The Cliffs of Moher:
On the very edge of The Burren, under constant bombardment from the wild Atlantic seas, the mighty Cliffs of Moher stand firm. Ranging from 390 feet at Hag's Head, right up to 702 feet at the tallest point, just north of O'Brien's Tower. From the Tower, built in 1835, visitors can enjoy spectacular views of Galway Bay, the Aran Islands, the Maumturks mountain range and the Twelve Pins. Clare County Council take the unspoilt nature of the cliffs seriously, to the point where the Cliffs of Moher Visitor Centre has been designed to be entirely run with renewable energy and is built into the hillside to be as unobtrusive as possible.
The Burren is a 155 square mile area of unique landscape, where the rolling hills are made up of limestone pavements separated by cracks, called grikes, that are able to support incredibly varied types of plant life. In fact, 70 per cent of all Ireland's plant types can be found in The Burren. There are also many rare kinds of animals, such as the Brown Hairstreak, Marsh Fritillary and the Wood White. Across the Burren are more than ninety archaeological sites, including megalithic tombs, portal dolmens, ring forts, a Celtic High Cross in Kilfenora, and Corcomroe Abbey.
The Burren's most well-known portal tomb, Poulnabrone Dolmen – meaning 'hole of the quern stones' – dates back to somewhere between 4200 and 2900 BC. The lid is a twelve-foot slab of limestone balanced on two slim, upright, six-foot stones to cover a thirty-foot deep cairn. Excavations have discovered around twenty adults and six children buried under the tomb, and the treasures they were buried with are on exhibit at the National Museum of Ireland in Dublin. It is thought that Poulnabrone Dolmen may have been a major ceremonial site and burial place for the most important tribal members.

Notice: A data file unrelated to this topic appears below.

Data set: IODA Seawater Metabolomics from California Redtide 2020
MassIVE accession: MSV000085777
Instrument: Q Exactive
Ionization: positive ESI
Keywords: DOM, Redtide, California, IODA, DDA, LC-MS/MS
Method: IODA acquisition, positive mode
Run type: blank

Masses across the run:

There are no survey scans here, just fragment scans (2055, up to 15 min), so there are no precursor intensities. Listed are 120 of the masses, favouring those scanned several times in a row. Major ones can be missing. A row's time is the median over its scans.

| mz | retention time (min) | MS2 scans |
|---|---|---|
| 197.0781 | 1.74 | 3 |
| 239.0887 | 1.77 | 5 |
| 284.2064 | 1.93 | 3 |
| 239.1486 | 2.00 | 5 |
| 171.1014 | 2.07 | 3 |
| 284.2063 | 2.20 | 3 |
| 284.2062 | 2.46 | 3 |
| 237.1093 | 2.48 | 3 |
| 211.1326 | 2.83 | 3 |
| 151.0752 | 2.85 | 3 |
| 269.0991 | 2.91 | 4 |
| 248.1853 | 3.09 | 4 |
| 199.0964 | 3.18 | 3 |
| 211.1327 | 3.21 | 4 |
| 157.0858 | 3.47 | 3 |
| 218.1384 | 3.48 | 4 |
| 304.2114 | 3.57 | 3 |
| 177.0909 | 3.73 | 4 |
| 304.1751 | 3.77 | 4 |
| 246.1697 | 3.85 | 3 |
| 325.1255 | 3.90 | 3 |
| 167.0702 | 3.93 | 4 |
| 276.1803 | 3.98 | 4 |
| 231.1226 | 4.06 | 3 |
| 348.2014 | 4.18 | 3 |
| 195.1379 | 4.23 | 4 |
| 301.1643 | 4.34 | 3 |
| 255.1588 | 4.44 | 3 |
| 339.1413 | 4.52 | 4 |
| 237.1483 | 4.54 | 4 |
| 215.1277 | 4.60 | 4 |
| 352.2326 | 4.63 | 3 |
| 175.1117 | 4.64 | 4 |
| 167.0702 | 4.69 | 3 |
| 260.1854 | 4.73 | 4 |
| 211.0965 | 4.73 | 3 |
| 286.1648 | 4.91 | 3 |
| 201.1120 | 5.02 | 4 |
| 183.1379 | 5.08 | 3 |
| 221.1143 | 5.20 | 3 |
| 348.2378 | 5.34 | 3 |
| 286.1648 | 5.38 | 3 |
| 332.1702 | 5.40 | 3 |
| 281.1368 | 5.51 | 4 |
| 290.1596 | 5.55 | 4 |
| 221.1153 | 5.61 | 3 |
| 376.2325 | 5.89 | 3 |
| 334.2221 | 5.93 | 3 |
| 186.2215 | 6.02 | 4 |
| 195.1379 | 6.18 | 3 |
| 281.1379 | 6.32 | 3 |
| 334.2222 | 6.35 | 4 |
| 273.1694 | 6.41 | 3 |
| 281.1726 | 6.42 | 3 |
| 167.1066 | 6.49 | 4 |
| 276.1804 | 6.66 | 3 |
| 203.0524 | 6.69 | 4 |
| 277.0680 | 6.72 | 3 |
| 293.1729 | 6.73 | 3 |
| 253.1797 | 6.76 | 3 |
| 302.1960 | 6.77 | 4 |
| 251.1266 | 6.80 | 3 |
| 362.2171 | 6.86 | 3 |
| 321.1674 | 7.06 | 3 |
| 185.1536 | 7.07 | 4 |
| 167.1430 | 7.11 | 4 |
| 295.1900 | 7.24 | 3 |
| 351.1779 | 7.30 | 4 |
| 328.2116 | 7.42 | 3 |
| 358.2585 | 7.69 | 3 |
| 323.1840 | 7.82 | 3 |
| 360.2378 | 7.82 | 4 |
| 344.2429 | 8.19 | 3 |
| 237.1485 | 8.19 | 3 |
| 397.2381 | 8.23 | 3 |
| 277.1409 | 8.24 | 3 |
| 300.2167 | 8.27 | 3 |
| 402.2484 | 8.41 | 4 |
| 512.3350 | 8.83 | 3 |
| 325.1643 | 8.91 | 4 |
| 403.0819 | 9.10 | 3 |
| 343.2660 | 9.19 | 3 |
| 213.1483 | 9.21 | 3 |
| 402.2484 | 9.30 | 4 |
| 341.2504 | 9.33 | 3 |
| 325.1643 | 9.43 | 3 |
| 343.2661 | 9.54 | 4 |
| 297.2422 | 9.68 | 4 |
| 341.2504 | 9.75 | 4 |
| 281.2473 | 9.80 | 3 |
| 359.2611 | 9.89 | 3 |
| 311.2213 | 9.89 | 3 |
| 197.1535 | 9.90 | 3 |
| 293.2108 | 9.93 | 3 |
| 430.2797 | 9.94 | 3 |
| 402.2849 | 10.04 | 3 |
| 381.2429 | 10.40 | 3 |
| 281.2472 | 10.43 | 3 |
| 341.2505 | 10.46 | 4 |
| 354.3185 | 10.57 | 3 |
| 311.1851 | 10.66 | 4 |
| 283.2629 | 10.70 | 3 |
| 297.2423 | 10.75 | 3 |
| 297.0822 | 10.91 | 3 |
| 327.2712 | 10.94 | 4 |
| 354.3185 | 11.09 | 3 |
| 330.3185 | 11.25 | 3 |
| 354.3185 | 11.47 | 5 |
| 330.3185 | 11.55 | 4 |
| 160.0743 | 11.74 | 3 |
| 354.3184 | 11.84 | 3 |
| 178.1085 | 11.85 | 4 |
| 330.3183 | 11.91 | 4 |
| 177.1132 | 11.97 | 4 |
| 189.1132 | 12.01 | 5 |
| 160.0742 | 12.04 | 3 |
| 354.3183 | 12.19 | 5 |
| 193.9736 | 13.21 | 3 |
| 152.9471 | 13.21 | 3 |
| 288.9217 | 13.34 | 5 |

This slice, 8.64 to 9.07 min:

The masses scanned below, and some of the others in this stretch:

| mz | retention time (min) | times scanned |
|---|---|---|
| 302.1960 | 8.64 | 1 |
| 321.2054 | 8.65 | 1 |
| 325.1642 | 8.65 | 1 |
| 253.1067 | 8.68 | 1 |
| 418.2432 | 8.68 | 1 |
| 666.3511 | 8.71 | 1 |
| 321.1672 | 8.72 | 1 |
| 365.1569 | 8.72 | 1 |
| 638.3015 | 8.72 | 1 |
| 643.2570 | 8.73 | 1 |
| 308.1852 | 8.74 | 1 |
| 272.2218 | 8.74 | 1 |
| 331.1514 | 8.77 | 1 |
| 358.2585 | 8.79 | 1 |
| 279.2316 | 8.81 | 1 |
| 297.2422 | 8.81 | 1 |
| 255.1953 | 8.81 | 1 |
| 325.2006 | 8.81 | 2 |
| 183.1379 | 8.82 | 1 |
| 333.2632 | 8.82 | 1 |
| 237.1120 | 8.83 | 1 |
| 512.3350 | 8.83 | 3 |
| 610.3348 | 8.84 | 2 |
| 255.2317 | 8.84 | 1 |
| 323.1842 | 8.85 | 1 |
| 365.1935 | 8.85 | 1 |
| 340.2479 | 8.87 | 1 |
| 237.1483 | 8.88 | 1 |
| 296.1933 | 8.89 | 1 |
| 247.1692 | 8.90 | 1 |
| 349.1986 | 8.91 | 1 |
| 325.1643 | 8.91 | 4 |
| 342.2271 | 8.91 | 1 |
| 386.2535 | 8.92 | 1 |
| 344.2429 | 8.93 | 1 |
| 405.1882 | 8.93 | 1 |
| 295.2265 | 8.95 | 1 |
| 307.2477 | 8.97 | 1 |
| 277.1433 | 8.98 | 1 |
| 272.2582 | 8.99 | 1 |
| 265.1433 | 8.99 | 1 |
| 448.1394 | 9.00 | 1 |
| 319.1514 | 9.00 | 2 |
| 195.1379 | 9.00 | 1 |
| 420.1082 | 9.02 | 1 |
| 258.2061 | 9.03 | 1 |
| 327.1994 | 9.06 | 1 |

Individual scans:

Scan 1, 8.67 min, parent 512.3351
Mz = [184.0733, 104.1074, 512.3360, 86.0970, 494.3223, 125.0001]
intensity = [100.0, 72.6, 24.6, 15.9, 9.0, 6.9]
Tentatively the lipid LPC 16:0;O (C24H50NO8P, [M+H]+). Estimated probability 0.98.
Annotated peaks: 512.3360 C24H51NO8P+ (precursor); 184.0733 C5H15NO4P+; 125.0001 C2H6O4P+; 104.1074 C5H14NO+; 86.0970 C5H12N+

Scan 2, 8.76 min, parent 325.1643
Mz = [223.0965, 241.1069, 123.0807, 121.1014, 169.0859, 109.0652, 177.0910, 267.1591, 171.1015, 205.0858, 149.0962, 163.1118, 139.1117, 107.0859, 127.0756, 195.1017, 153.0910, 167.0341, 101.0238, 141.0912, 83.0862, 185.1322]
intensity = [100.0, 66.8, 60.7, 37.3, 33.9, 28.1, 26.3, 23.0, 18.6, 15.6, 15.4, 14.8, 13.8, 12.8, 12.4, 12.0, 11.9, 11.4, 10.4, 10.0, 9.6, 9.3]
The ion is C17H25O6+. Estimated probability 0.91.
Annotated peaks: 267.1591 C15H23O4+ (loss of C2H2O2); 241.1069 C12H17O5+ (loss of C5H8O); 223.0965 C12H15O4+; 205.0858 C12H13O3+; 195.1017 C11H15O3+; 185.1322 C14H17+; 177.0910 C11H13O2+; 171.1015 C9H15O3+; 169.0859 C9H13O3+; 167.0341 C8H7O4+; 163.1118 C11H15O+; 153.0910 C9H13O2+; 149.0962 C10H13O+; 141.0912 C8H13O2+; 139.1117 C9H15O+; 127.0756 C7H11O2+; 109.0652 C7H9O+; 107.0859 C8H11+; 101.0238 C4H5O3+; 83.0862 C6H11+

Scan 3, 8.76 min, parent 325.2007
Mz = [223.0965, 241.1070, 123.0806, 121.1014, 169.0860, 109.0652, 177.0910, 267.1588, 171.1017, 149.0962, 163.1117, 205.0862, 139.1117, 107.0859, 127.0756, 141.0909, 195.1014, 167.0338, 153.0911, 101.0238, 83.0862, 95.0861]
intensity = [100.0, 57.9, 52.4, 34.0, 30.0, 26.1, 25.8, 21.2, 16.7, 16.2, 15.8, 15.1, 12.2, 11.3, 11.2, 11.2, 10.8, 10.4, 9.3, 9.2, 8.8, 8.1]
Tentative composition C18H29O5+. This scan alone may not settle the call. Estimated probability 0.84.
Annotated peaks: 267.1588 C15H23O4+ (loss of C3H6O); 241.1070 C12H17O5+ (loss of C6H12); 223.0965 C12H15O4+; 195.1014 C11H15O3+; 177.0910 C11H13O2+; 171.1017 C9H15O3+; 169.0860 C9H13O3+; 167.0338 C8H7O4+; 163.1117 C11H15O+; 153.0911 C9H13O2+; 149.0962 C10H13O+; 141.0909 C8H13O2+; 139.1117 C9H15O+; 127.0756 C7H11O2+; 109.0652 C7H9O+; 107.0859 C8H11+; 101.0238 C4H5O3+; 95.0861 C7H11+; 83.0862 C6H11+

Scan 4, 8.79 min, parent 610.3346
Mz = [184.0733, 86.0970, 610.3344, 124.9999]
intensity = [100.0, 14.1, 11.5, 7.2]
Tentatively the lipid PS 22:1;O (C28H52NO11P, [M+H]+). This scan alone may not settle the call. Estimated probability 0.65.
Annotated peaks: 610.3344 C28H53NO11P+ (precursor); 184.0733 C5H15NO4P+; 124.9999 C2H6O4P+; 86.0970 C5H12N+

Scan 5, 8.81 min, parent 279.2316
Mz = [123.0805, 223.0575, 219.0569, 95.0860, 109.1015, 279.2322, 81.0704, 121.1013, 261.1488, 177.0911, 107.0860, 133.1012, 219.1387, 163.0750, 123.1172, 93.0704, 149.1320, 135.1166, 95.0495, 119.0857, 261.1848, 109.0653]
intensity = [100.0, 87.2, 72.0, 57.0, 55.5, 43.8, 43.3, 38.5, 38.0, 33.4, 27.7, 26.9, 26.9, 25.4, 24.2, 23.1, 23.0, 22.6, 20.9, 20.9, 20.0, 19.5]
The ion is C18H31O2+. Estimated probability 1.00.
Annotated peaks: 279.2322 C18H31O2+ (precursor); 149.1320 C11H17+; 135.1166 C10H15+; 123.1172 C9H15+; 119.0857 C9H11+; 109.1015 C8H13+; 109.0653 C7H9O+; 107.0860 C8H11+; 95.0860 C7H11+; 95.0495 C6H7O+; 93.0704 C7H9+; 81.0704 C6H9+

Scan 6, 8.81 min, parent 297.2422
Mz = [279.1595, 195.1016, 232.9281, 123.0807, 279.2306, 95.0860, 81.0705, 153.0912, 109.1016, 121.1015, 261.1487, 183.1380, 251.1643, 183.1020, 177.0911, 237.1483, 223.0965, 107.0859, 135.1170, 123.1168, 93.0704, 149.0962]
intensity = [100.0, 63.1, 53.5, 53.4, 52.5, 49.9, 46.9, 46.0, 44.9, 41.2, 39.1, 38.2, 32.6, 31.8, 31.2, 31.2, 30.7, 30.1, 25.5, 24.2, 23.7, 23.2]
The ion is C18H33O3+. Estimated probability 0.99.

Caherconnell Stone Fort:
A 140-foot wide circular drystone fort, with walls ten-foot thick and ten-foot high, makes a formidable battlement even today, yet dating processes put Caherconnell Stone Fort as being built as early as nine hundred AD. Metal-working materials have been found that suggest the fort was still in frequent use after the Anglo-Norman invasion of Ireland, possibly as a Gaelic stronghold away from the enemy. The Visitor Centre on site gives a comprehensive lesson about the fort, as well as the other surrounding sights to be found on The Burren.
Knappogue Castle and Garden:
A couple of miles outside of the village of Quin, seven miles east of Ennis, is Knappogue Castle and walled gardens. Built by the MacNamara Clan in 1467, while they lorded over much of Co. Clare from the fifth to the fifteenth centuries, and was one of the 42 castles the clan constructed during their reign. After it was occupied by Oliver Cromwell in 1649, the Restoration returned the Castle to its original owners in 1660 who spent the next few hundred years building more features for comfort, including the extensive walled gardens that provide relaxing strolls for visitors in the summer months.